I fish Alaska so its a little different. having said that, I caught a nice king salmon last weekend out of the saltwater!
My two cents and keep in mind Alaska is NOT California but cold water is cold water. Waders or hipboots as a replacement for a drysuit will get you in trouble at some point, Everyone thinks its because the waders or hipboots will fill with water and you will sink. That's not true. In fact if you fall over with them, the water pressure pushes the waders up against your body and you have very little water inside. Your PFD will float you without any problems.
BUT what you will be is drenching wet, and weigh about 50 pounds more due to the water weight and if you can safely reboard your kayak with that additional weight, then I guess it's ok. I can't...or I should say I couldn't...
Second, lets say you can reboard your kayak. Then if you are able to withstand being completely drenched and go about your business with no hypothermia, then no worries again. Once again, I couldn't.
Yes, I have lived through this experience. I also watched as a buddy flipped his yak on a surf landing. Struggled a bit to get to shore but he made it. But once on shore, he was so cold and shaking he couldn't get his clothes off or access his keys. He saved himself from drowning but the chances were high that if he was alone, they would have found him dead next to his truck with his keys in his pockets.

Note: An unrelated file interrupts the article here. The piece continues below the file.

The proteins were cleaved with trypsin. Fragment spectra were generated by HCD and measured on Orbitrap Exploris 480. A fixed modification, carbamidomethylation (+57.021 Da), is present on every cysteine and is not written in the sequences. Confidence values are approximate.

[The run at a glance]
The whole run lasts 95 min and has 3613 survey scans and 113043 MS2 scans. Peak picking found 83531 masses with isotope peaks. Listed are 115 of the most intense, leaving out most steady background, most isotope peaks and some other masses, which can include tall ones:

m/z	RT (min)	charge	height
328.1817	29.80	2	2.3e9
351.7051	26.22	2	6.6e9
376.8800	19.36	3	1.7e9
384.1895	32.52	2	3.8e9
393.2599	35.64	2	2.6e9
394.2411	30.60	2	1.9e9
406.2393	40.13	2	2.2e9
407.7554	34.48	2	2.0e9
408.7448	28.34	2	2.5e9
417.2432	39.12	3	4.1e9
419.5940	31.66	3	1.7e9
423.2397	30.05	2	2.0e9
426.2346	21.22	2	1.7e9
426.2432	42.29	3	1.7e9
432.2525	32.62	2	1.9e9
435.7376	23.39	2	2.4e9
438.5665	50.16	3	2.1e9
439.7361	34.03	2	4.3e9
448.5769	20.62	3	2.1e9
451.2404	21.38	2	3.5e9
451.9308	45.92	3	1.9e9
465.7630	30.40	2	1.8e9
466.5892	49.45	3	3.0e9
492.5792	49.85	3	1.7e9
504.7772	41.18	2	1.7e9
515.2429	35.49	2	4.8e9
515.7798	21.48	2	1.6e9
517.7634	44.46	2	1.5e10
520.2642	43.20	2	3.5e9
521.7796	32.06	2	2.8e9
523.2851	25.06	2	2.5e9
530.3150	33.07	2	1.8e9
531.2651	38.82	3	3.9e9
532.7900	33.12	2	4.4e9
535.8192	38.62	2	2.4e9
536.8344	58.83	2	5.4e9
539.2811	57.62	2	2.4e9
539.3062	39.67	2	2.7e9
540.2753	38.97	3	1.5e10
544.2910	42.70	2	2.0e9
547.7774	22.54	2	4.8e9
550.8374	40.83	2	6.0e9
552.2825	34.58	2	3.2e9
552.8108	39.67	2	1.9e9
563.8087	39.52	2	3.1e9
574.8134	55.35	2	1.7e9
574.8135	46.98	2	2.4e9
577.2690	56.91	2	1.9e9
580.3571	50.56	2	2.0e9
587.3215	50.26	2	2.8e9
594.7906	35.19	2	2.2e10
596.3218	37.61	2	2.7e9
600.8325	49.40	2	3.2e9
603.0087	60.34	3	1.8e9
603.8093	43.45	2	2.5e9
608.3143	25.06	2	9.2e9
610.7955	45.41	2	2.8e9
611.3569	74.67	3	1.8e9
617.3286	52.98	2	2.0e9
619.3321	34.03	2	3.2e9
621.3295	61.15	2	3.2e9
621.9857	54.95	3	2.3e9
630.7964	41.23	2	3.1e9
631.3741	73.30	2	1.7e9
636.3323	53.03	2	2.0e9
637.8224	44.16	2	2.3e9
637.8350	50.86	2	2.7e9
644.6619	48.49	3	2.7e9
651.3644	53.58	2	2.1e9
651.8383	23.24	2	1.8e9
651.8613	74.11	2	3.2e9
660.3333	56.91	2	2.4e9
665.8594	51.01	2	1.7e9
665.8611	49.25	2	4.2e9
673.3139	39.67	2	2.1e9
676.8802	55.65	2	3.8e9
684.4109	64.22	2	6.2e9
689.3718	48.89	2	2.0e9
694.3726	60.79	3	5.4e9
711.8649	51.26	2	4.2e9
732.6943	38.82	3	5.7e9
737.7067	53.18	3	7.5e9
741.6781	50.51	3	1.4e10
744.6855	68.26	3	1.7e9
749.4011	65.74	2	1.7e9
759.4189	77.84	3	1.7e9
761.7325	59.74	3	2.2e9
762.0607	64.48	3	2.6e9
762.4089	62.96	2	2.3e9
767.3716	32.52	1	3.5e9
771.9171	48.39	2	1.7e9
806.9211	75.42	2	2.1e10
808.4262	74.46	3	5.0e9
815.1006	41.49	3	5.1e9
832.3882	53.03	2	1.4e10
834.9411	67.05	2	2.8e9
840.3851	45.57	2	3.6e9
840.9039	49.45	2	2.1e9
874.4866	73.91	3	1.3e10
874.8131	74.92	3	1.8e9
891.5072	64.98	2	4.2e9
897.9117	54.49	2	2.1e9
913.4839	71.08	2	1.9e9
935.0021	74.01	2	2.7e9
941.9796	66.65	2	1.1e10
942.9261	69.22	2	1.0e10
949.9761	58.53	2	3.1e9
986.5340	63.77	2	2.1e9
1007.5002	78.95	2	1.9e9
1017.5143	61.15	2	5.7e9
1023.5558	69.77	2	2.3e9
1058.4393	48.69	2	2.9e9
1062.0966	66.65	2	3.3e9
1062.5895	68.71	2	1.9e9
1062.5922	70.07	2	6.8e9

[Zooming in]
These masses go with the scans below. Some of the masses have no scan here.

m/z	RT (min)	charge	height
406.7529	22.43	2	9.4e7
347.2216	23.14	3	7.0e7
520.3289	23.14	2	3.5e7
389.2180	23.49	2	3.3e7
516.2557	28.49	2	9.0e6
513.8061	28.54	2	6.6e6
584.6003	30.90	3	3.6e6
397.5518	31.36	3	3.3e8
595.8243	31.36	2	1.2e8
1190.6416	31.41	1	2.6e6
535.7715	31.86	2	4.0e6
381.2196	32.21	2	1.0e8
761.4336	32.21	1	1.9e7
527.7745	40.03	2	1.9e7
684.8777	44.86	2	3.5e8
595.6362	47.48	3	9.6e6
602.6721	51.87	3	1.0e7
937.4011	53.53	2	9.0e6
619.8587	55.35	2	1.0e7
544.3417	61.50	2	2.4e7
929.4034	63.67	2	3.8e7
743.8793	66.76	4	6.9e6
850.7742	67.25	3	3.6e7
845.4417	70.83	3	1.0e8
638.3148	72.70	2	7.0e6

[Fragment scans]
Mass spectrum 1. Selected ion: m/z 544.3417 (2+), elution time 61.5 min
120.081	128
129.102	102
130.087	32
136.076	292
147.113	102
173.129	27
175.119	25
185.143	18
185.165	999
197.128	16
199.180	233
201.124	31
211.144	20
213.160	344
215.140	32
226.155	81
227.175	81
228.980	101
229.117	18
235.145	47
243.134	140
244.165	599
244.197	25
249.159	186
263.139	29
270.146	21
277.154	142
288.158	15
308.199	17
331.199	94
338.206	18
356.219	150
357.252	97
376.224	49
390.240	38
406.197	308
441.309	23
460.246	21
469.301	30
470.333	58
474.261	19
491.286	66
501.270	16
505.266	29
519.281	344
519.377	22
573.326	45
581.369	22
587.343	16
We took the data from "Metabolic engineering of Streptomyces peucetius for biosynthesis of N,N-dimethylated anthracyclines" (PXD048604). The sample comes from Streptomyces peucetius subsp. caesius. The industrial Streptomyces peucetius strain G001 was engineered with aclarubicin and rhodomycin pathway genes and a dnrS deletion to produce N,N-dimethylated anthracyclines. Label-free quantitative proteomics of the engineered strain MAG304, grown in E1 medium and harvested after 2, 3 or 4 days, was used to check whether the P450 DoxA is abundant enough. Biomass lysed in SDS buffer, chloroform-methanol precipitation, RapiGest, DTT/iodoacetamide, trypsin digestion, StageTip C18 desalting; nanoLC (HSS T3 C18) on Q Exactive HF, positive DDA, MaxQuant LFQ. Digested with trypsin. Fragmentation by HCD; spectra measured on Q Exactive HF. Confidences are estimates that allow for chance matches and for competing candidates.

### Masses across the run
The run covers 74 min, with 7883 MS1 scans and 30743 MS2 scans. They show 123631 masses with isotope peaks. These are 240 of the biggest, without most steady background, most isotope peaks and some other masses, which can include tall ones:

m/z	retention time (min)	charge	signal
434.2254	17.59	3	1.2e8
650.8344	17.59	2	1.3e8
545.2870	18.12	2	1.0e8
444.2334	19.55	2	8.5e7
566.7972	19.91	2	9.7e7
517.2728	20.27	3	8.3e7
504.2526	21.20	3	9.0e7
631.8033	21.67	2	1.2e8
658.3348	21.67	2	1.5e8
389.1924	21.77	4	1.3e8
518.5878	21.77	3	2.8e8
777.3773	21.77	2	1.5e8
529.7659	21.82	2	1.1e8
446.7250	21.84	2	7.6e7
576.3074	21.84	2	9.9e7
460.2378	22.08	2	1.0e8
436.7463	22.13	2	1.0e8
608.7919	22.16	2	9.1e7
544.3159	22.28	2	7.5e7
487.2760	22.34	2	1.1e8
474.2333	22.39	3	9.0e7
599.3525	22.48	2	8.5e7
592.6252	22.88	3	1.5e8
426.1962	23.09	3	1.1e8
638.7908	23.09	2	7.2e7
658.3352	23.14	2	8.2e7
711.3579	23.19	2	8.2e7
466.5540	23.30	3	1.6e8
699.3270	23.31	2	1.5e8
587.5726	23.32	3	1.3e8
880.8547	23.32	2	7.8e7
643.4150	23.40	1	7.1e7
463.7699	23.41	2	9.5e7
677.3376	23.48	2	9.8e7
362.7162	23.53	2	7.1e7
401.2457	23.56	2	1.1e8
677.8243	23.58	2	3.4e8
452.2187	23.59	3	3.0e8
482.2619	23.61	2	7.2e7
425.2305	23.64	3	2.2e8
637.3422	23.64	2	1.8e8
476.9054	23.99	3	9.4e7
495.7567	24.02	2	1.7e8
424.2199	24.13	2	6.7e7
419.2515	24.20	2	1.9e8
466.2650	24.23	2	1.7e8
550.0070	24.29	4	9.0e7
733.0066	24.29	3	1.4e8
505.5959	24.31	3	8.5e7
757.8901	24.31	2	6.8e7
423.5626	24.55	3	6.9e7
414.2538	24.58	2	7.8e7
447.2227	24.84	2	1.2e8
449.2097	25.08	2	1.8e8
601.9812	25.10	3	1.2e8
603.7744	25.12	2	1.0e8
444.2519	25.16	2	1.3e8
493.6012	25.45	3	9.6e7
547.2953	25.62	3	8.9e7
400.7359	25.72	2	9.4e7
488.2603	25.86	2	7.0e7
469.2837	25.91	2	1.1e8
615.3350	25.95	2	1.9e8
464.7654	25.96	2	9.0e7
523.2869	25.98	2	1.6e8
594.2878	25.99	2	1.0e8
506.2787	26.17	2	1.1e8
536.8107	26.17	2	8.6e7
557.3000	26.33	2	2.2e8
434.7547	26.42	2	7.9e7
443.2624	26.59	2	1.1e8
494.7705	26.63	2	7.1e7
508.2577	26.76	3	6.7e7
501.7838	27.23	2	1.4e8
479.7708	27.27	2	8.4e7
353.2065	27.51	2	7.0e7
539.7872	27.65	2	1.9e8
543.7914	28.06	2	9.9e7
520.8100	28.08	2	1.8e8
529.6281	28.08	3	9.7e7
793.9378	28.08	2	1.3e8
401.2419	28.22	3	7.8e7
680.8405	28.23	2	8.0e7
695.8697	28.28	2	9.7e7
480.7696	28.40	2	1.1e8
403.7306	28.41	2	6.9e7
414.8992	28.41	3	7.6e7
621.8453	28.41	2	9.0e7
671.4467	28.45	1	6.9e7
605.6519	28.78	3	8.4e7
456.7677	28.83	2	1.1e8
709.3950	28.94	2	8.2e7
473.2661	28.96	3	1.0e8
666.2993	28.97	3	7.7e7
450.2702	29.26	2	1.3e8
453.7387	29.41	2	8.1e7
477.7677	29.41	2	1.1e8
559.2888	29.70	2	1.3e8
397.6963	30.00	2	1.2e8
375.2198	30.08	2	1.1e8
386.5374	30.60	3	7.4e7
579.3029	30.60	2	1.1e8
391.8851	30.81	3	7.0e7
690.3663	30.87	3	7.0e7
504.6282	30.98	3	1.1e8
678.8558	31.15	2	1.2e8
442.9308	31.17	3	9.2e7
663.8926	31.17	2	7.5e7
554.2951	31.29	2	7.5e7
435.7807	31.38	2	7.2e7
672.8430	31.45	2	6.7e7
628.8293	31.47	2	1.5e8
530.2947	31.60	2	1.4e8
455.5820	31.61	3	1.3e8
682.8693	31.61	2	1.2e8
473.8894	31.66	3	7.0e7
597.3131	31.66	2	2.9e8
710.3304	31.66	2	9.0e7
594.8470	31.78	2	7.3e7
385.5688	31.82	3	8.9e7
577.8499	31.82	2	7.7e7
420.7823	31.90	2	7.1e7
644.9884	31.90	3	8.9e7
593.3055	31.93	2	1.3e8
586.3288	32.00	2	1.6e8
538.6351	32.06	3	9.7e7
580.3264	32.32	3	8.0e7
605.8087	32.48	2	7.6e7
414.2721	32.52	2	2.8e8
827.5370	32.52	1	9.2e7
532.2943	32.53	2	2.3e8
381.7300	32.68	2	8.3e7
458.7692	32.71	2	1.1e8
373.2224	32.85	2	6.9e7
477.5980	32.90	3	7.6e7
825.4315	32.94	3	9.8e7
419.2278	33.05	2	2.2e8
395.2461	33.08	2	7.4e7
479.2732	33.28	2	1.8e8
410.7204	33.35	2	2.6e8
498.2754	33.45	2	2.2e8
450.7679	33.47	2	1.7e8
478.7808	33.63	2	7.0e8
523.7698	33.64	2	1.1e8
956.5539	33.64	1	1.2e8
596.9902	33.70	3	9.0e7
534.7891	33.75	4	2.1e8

A drysuit is expensive so I understand not wanting to do it for such limited opportunities. But just keep in mind thay call it a "dry suit" for a reason. "Dry" is important not only to stave of the hypothermia, but also to keep the water weight off of you so you can recover.
Try a re-entry with your gear....soaking wet. I am willing to bet you can't do it. But if you can, then come to shore, and see if you can get all of your clothes off and get back into your vehicle without assistance. Once again anything with water and air temps in the 40's...even 50's...I bet you have a hard time peeling of all the warm weather gear you have on that is now completely drenched. Heck if you have ever gone swimming with your clothes on in the middle of summer, you know its almost nearly impossible to get your clothes off when wet. Even a light t-shirt. Now try it with a heavy winter jacket.
If you are going to use waders, please pair them up with sealable drytop. You MUST keep dry in case you fall in to avoid the excess weight and hypothermic effects.
I absolutely DESPISE a few of the well watched videos that basically tells everyone that waders and a belt is a safe system. They are wearing a sealable dry top in the video I saw or very light watershedding clothing on top. So very misleading that he says waders and a belt is safe. Waders, belt, AND a sealable drytop? Well that's something completely different.
Not sure if this is kosher but I did write an article about my experience you can find here: hope its ok since it is about safety.http://www.kayakfishingmagazine.net/articles/139-kayak-fishing-how-to-articles/1676-qwaders-of-deathq-another-perspective.html